Lou Holtz: 'If he went somewhere else, I felt it was his mistake'
Posted by: Chris Vannini on February 6, 2013
Lou Holtz hasn't coached since 2004, but he went through decades of signing days.
Every coach has stories of players who flipped at the last minute or players you really wanted but missed out on. For Holtz one was Jonathan Ogden.
There's always drama. On ESPN, Holtz explained his keys to closing on a kid, or making sure they don't flip. And if they do, don't take it personally.
"No. 1, when you walk into a young man's home, I want to know who's going to make the decision and what are they looking for," Holtz said. "When it doubt, go with the mom. Is it the boy? The dad? The coach? The mother? Are they looking for education? Early playing time? Winning program? You have to feel in your heart, when you go into your home - whether I was at William & Mary or Notre Dame - I thought I was doing that young man a favor by giving him an opportunity to come to our school.
"I felt he'd be a better student, a better player, a better person and have a better future if he came into our program. If he decided to go somewhere else, I always felt that was his mistake. He wasn't smart enough to see the great things we offer. You can't take it personally. You have to feel you've got the best thing going for him. Who's going to make the decision and what do they want? You'll usually win in the long run."
As Holtz put it, no coach has ever said they didn't get a good class on Signing Day. But after you get that athlete on campus, you have to train him. There's a reason they're called "coaches," after all.
"They did a study: Out of the 100 blue-chippers in Texas over a 10-year period, 50 percent of them never even earned a letter in college. Sometimes this recruiting is overblown," Holtz said. "You don't see TCU in the top five, you don't see Boise State, yet every year, they're pretty good football teams. Let's understand this: When you get a great athlete, there are certain things coaches have to do. Why is Auburn in the top five every year, but they aren't winning? Why do coaches get fired?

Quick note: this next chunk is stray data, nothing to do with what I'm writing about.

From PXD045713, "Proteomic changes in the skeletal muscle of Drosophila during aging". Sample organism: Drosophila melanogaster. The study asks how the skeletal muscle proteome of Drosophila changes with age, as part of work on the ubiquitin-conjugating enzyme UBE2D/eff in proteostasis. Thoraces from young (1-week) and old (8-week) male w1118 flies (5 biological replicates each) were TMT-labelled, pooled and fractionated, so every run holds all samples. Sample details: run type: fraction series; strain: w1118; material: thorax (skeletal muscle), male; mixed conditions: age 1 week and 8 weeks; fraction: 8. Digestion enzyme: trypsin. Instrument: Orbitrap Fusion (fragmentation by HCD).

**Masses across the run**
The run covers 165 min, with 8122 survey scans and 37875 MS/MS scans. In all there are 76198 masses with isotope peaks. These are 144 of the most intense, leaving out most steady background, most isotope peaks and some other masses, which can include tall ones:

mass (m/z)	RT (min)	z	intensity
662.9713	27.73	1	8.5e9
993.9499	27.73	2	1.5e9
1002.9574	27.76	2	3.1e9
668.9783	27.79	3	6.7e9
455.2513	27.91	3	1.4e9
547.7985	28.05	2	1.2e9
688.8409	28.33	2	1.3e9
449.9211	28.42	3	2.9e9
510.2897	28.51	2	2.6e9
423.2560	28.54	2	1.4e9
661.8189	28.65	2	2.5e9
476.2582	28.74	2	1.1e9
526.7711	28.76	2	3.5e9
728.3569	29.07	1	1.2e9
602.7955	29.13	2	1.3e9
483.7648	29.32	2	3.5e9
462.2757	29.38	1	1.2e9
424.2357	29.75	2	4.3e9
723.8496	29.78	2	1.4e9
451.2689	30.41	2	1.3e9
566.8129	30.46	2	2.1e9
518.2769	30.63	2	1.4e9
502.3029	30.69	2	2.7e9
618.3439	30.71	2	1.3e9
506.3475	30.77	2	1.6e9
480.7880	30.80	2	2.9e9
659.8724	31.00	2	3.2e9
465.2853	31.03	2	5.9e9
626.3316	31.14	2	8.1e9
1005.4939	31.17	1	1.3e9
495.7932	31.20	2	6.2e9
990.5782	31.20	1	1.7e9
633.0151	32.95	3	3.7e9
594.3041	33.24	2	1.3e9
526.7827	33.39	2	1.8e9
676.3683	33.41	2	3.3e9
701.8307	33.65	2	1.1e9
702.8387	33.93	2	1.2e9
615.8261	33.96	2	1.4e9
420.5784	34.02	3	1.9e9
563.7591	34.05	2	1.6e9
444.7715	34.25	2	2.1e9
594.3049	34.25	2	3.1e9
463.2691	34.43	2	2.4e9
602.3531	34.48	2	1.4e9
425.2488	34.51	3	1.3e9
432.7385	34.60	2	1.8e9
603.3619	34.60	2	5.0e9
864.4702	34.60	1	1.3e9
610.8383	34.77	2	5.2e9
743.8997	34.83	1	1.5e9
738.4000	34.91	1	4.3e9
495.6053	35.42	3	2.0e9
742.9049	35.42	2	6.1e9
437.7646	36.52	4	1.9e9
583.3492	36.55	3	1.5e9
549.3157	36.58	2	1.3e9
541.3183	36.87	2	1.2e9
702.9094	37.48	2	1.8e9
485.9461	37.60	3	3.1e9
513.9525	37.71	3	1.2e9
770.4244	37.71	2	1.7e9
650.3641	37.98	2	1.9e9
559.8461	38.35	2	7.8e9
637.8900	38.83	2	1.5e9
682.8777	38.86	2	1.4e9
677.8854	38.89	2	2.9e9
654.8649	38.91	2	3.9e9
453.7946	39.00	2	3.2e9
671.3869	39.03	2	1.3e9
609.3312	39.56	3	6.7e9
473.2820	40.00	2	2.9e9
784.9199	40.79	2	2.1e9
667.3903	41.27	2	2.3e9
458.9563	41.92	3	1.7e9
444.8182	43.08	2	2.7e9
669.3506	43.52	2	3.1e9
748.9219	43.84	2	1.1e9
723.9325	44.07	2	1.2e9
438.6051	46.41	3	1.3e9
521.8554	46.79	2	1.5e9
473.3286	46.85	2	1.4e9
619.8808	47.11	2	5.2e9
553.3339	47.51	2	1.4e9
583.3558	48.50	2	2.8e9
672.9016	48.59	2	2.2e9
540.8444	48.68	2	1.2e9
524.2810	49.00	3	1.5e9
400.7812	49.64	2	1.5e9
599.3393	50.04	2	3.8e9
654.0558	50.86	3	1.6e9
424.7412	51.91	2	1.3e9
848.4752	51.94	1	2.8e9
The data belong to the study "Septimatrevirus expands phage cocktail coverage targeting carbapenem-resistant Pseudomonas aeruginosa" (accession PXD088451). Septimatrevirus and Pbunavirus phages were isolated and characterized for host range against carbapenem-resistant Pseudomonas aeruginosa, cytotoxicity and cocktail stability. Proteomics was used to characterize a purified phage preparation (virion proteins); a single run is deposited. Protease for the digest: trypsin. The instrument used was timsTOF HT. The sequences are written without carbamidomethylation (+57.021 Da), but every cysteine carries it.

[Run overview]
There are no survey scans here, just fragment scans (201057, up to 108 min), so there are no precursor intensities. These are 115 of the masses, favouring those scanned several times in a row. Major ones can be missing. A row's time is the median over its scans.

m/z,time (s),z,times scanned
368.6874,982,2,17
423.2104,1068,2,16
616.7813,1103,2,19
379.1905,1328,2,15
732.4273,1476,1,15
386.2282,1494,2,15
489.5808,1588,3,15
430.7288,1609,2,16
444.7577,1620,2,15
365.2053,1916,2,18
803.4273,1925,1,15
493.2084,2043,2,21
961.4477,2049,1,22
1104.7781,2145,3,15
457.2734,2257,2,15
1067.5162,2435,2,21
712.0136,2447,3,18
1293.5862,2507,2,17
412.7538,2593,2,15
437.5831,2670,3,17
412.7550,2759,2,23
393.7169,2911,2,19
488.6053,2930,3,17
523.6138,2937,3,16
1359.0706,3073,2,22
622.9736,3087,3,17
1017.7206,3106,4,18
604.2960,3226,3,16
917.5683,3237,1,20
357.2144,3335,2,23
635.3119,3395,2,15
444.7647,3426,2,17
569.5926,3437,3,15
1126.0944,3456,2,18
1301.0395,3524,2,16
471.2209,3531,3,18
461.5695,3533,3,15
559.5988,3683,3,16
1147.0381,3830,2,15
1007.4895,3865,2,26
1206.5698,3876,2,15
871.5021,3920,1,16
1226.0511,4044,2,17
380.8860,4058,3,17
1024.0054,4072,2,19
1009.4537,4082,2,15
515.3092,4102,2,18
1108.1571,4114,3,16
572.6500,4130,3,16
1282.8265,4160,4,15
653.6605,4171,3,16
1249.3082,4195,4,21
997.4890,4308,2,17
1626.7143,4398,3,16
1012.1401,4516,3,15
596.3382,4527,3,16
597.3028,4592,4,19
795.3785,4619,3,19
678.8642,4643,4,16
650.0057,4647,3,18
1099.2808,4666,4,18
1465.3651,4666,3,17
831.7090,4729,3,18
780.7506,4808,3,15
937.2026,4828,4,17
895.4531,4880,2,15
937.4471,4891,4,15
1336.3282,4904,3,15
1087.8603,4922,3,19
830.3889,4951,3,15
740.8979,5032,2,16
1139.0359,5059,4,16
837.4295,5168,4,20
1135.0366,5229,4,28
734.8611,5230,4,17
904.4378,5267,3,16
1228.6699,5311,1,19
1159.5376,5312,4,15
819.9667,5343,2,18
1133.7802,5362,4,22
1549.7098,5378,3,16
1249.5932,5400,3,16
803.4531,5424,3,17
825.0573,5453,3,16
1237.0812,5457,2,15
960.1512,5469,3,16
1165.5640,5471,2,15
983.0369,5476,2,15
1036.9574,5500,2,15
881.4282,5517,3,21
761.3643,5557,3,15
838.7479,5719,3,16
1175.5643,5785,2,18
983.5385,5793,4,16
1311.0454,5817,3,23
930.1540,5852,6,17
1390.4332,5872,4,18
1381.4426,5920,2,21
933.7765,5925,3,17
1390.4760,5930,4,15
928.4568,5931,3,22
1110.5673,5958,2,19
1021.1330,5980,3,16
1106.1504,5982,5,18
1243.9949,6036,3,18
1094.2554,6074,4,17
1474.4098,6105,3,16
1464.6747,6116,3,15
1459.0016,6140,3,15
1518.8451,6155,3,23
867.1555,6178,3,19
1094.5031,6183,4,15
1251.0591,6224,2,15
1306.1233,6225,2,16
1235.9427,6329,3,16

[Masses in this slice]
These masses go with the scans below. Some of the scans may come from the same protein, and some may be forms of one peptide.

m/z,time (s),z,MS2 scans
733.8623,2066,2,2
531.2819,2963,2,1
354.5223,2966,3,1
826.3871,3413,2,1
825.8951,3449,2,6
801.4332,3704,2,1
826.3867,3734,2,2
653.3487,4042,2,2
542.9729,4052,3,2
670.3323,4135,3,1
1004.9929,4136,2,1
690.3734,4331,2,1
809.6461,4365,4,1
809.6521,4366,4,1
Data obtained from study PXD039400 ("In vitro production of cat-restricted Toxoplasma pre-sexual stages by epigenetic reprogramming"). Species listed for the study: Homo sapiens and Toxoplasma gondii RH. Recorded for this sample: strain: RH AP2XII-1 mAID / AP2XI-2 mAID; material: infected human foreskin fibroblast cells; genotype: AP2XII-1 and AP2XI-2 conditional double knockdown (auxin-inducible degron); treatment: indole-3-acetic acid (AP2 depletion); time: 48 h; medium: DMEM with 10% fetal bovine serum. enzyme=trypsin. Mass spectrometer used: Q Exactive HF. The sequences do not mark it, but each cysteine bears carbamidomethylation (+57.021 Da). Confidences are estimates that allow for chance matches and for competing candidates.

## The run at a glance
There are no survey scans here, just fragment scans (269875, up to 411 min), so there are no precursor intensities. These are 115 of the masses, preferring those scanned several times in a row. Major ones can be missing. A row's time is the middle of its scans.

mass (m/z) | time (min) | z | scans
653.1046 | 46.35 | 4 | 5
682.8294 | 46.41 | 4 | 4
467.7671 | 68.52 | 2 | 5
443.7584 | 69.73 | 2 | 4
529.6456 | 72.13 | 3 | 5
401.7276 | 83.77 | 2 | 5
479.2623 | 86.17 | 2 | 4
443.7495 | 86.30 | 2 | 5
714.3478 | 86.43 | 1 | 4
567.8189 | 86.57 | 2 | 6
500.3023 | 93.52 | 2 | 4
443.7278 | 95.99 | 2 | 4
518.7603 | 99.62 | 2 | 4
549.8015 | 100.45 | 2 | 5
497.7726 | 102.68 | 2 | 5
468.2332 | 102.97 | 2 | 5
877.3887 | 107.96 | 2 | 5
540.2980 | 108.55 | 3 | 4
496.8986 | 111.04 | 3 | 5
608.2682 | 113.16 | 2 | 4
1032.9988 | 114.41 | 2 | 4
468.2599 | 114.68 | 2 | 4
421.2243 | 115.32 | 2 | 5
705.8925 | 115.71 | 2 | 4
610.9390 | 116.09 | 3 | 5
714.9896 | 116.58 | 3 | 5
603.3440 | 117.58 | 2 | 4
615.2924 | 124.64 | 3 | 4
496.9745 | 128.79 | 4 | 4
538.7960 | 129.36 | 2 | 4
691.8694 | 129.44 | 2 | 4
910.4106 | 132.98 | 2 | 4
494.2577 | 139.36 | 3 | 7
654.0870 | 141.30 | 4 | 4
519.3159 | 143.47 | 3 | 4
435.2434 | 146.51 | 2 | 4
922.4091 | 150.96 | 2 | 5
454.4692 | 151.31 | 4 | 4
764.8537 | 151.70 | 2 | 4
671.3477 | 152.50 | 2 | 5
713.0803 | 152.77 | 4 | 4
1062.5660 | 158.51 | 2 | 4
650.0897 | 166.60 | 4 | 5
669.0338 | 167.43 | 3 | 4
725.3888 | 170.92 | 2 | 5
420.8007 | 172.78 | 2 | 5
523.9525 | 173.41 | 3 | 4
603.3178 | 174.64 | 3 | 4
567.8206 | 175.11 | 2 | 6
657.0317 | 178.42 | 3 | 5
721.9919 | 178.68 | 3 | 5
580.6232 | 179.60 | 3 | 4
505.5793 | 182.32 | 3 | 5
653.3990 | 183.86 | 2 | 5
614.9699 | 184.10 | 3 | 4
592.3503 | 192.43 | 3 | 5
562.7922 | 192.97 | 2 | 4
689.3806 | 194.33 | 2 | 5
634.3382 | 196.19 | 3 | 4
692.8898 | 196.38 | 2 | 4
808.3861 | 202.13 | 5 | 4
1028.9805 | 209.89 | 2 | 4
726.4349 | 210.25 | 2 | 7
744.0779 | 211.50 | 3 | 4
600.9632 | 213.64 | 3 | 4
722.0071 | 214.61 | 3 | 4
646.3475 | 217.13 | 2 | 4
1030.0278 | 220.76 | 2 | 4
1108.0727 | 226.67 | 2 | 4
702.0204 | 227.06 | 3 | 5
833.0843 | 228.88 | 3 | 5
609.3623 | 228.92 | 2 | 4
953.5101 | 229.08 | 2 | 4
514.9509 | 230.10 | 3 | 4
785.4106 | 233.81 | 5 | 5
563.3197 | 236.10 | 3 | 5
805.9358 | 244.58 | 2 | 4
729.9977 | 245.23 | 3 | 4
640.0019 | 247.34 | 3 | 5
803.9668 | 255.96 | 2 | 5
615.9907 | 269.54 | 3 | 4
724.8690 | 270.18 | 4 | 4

"It's a couple things. When you get that great athlete, you've got to teach him the following things: No. 1, how to take coaching. He's never had coaching. He's never been criticized before. How to compete for starting time. How to accept his role. He's always been the star. How to budget your time. All these things have to be taught to these young men.
"Who's going to be able to adjust to college and be able to take coaching and accept his role, those are the ones that will be successful."
Chris Vannini is the lead writer for CoachingSearch.com and has covered Michigan State sports for The State News, The Oakland Press and MLive.com. He writes a weekly column for the Detroit Free Press on behalf of SB Nation. Vannini lives in Big Ten country, so his foot speed is far from SEC caliber, but his pulse on coaches is hard to match. Be sure to follow @CoachingBuzz on twitter and send your feedback to email@example.com